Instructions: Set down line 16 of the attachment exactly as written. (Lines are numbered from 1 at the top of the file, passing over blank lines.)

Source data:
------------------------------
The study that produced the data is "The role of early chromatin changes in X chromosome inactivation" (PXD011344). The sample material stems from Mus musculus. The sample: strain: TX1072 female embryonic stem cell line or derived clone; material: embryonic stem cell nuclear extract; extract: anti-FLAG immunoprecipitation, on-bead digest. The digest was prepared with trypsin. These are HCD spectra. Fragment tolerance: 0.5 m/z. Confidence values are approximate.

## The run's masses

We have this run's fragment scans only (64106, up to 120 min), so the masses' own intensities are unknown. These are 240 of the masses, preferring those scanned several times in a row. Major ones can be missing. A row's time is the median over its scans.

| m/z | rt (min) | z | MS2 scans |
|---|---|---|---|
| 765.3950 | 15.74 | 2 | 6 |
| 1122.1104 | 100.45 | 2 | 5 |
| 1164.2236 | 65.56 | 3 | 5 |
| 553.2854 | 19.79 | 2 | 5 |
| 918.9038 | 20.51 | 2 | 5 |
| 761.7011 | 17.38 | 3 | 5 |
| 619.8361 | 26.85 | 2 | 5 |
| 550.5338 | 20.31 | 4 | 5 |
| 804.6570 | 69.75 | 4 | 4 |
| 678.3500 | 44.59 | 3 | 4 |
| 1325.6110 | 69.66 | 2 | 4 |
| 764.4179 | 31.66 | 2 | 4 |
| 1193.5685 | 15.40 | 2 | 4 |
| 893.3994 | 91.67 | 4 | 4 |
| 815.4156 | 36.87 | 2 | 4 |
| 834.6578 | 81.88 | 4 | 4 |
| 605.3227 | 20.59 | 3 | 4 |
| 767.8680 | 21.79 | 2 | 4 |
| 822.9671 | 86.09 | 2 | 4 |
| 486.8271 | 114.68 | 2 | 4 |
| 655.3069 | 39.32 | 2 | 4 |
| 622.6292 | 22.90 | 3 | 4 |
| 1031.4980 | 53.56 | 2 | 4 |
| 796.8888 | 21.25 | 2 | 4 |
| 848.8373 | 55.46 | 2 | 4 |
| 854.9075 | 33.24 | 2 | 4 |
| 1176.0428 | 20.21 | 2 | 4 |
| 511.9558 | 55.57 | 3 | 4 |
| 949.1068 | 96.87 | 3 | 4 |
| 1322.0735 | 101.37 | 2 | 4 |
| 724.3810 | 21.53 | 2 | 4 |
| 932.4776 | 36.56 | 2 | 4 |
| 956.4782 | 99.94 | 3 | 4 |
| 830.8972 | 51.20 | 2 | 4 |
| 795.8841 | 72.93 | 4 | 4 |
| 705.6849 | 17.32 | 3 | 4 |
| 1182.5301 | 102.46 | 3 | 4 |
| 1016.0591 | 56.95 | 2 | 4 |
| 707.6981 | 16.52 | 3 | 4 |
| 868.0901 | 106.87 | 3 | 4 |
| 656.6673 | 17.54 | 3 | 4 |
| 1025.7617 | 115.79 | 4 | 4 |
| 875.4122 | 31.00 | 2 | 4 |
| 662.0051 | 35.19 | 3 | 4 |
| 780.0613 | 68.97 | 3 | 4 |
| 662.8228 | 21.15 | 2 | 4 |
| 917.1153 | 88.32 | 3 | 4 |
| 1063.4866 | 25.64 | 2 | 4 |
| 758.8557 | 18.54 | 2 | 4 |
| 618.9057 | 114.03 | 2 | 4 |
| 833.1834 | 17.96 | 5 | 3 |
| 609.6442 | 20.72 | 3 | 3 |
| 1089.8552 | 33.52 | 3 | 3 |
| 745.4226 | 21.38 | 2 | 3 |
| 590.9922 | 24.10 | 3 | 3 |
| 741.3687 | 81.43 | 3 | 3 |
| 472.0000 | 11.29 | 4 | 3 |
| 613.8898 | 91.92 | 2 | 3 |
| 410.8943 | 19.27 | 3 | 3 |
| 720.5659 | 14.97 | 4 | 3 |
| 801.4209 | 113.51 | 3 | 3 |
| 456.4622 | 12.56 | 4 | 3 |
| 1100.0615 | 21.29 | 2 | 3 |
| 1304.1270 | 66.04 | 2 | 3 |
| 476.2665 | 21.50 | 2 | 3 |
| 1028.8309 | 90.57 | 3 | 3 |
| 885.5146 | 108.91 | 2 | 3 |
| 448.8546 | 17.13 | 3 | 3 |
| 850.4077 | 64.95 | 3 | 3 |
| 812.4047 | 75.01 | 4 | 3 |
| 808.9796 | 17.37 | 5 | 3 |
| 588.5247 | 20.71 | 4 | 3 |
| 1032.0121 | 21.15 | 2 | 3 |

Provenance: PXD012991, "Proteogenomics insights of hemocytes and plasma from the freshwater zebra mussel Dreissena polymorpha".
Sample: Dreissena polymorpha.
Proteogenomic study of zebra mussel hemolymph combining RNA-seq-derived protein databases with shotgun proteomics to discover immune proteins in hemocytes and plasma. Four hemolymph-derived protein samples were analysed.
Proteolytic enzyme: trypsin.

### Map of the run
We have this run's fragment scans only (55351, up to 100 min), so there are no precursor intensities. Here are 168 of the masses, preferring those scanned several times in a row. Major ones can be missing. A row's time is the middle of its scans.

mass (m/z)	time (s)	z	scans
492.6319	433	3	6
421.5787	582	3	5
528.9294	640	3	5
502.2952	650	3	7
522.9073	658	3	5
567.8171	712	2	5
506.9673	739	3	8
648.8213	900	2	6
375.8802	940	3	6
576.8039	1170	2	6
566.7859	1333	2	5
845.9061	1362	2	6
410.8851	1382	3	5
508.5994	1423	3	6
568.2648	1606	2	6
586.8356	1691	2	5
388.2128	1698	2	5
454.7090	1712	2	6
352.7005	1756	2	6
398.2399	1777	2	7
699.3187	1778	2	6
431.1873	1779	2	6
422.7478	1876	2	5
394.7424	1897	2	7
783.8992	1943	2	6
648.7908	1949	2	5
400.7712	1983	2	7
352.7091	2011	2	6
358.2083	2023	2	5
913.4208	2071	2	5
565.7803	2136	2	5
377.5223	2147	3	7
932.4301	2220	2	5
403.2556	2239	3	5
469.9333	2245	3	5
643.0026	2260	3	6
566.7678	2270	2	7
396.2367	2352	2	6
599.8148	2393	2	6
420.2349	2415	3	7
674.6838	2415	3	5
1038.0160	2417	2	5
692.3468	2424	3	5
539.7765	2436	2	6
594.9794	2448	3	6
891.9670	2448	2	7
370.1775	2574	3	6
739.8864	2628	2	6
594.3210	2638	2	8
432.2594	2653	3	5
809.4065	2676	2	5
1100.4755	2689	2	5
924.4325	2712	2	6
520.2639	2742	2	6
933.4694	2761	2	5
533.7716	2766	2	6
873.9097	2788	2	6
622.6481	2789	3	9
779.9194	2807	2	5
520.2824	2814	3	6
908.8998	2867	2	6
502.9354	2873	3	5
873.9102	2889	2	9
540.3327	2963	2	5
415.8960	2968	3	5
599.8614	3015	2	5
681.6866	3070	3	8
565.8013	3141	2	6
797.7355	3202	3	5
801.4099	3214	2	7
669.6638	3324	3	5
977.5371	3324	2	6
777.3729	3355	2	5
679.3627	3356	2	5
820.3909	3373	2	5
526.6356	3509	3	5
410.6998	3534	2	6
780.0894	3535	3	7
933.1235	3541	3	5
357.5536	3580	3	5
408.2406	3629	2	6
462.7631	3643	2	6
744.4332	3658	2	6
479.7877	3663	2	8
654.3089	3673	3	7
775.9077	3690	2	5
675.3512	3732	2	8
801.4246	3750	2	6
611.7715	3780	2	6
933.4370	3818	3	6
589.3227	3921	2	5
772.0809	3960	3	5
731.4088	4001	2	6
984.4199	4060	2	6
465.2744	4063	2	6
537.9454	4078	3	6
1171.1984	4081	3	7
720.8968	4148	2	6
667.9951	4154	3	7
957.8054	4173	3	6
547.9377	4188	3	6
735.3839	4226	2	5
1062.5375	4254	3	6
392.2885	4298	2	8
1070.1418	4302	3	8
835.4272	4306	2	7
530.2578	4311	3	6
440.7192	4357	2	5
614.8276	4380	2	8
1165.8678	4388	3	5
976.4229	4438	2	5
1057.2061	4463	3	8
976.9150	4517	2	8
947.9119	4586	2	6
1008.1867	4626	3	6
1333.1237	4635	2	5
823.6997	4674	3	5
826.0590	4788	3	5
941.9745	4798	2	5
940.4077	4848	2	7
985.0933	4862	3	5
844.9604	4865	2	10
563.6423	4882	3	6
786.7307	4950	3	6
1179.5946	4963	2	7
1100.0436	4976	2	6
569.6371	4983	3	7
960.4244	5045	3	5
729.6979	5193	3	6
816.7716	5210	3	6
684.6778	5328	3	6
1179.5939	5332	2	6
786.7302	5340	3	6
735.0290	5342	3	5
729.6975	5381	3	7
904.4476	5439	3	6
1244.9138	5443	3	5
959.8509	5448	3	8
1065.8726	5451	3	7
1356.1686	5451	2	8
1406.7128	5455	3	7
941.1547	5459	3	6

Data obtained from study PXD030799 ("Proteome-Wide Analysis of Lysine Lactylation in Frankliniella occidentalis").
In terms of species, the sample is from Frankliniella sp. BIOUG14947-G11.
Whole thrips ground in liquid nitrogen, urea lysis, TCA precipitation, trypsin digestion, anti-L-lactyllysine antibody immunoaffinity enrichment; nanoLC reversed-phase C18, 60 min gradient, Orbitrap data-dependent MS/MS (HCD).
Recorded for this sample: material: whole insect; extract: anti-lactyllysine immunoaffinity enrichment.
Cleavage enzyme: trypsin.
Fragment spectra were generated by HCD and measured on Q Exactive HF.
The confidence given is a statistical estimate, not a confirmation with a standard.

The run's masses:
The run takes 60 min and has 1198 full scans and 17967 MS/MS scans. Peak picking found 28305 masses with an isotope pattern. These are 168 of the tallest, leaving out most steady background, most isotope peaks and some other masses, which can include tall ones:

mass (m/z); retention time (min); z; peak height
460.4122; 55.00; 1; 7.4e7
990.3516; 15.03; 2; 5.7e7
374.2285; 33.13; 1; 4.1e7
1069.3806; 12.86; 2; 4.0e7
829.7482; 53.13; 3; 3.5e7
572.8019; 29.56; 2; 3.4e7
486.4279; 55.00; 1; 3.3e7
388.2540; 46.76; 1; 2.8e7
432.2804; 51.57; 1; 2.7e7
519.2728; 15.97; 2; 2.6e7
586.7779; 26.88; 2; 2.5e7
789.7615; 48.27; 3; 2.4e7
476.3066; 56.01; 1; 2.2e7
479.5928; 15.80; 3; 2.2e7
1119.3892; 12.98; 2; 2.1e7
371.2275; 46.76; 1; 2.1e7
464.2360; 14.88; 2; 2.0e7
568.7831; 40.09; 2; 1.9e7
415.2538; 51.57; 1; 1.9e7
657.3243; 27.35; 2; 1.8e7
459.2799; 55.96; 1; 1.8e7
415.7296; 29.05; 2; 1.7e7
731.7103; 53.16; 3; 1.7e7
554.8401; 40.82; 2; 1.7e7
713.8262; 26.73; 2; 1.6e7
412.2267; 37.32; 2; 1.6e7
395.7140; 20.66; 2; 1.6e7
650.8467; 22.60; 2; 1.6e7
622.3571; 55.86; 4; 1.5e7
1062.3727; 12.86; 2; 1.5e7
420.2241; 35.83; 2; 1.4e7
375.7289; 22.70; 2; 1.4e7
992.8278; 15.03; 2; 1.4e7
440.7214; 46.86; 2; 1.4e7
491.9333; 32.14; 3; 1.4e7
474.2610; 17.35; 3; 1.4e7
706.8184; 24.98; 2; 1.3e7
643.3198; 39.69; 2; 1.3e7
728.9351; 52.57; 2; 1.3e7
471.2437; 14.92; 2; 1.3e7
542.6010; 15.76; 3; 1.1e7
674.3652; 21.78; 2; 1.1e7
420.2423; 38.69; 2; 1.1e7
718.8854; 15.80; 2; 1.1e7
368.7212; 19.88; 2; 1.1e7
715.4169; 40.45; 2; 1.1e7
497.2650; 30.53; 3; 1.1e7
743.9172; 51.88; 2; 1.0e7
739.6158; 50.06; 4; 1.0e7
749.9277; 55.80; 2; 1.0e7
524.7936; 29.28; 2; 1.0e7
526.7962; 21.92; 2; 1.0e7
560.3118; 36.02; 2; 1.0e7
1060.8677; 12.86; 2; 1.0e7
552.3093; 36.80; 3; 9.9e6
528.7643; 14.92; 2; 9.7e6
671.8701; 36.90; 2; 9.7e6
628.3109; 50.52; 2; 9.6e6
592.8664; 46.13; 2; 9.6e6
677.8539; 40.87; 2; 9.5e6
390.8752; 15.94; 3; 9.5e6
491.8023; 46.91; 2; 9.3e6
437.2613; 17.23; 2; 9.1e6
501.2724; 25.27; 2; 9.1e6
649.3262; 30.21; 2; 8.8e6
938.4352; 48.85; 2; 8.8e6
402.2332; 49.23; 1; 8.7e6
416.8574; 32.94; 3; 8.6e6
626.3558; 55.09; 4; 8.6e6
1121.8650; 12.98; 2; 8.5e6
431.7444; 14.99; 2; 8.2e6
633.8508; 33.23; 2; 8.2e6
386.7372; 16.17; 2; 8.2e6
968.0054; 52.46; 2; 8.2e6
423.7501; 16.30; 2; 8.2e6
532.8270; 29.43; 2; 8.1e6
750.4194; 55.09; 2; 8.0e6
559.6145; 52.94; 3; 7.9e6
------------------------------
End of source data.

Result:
| 1325.6110 | 69.66 | 2 | 4 |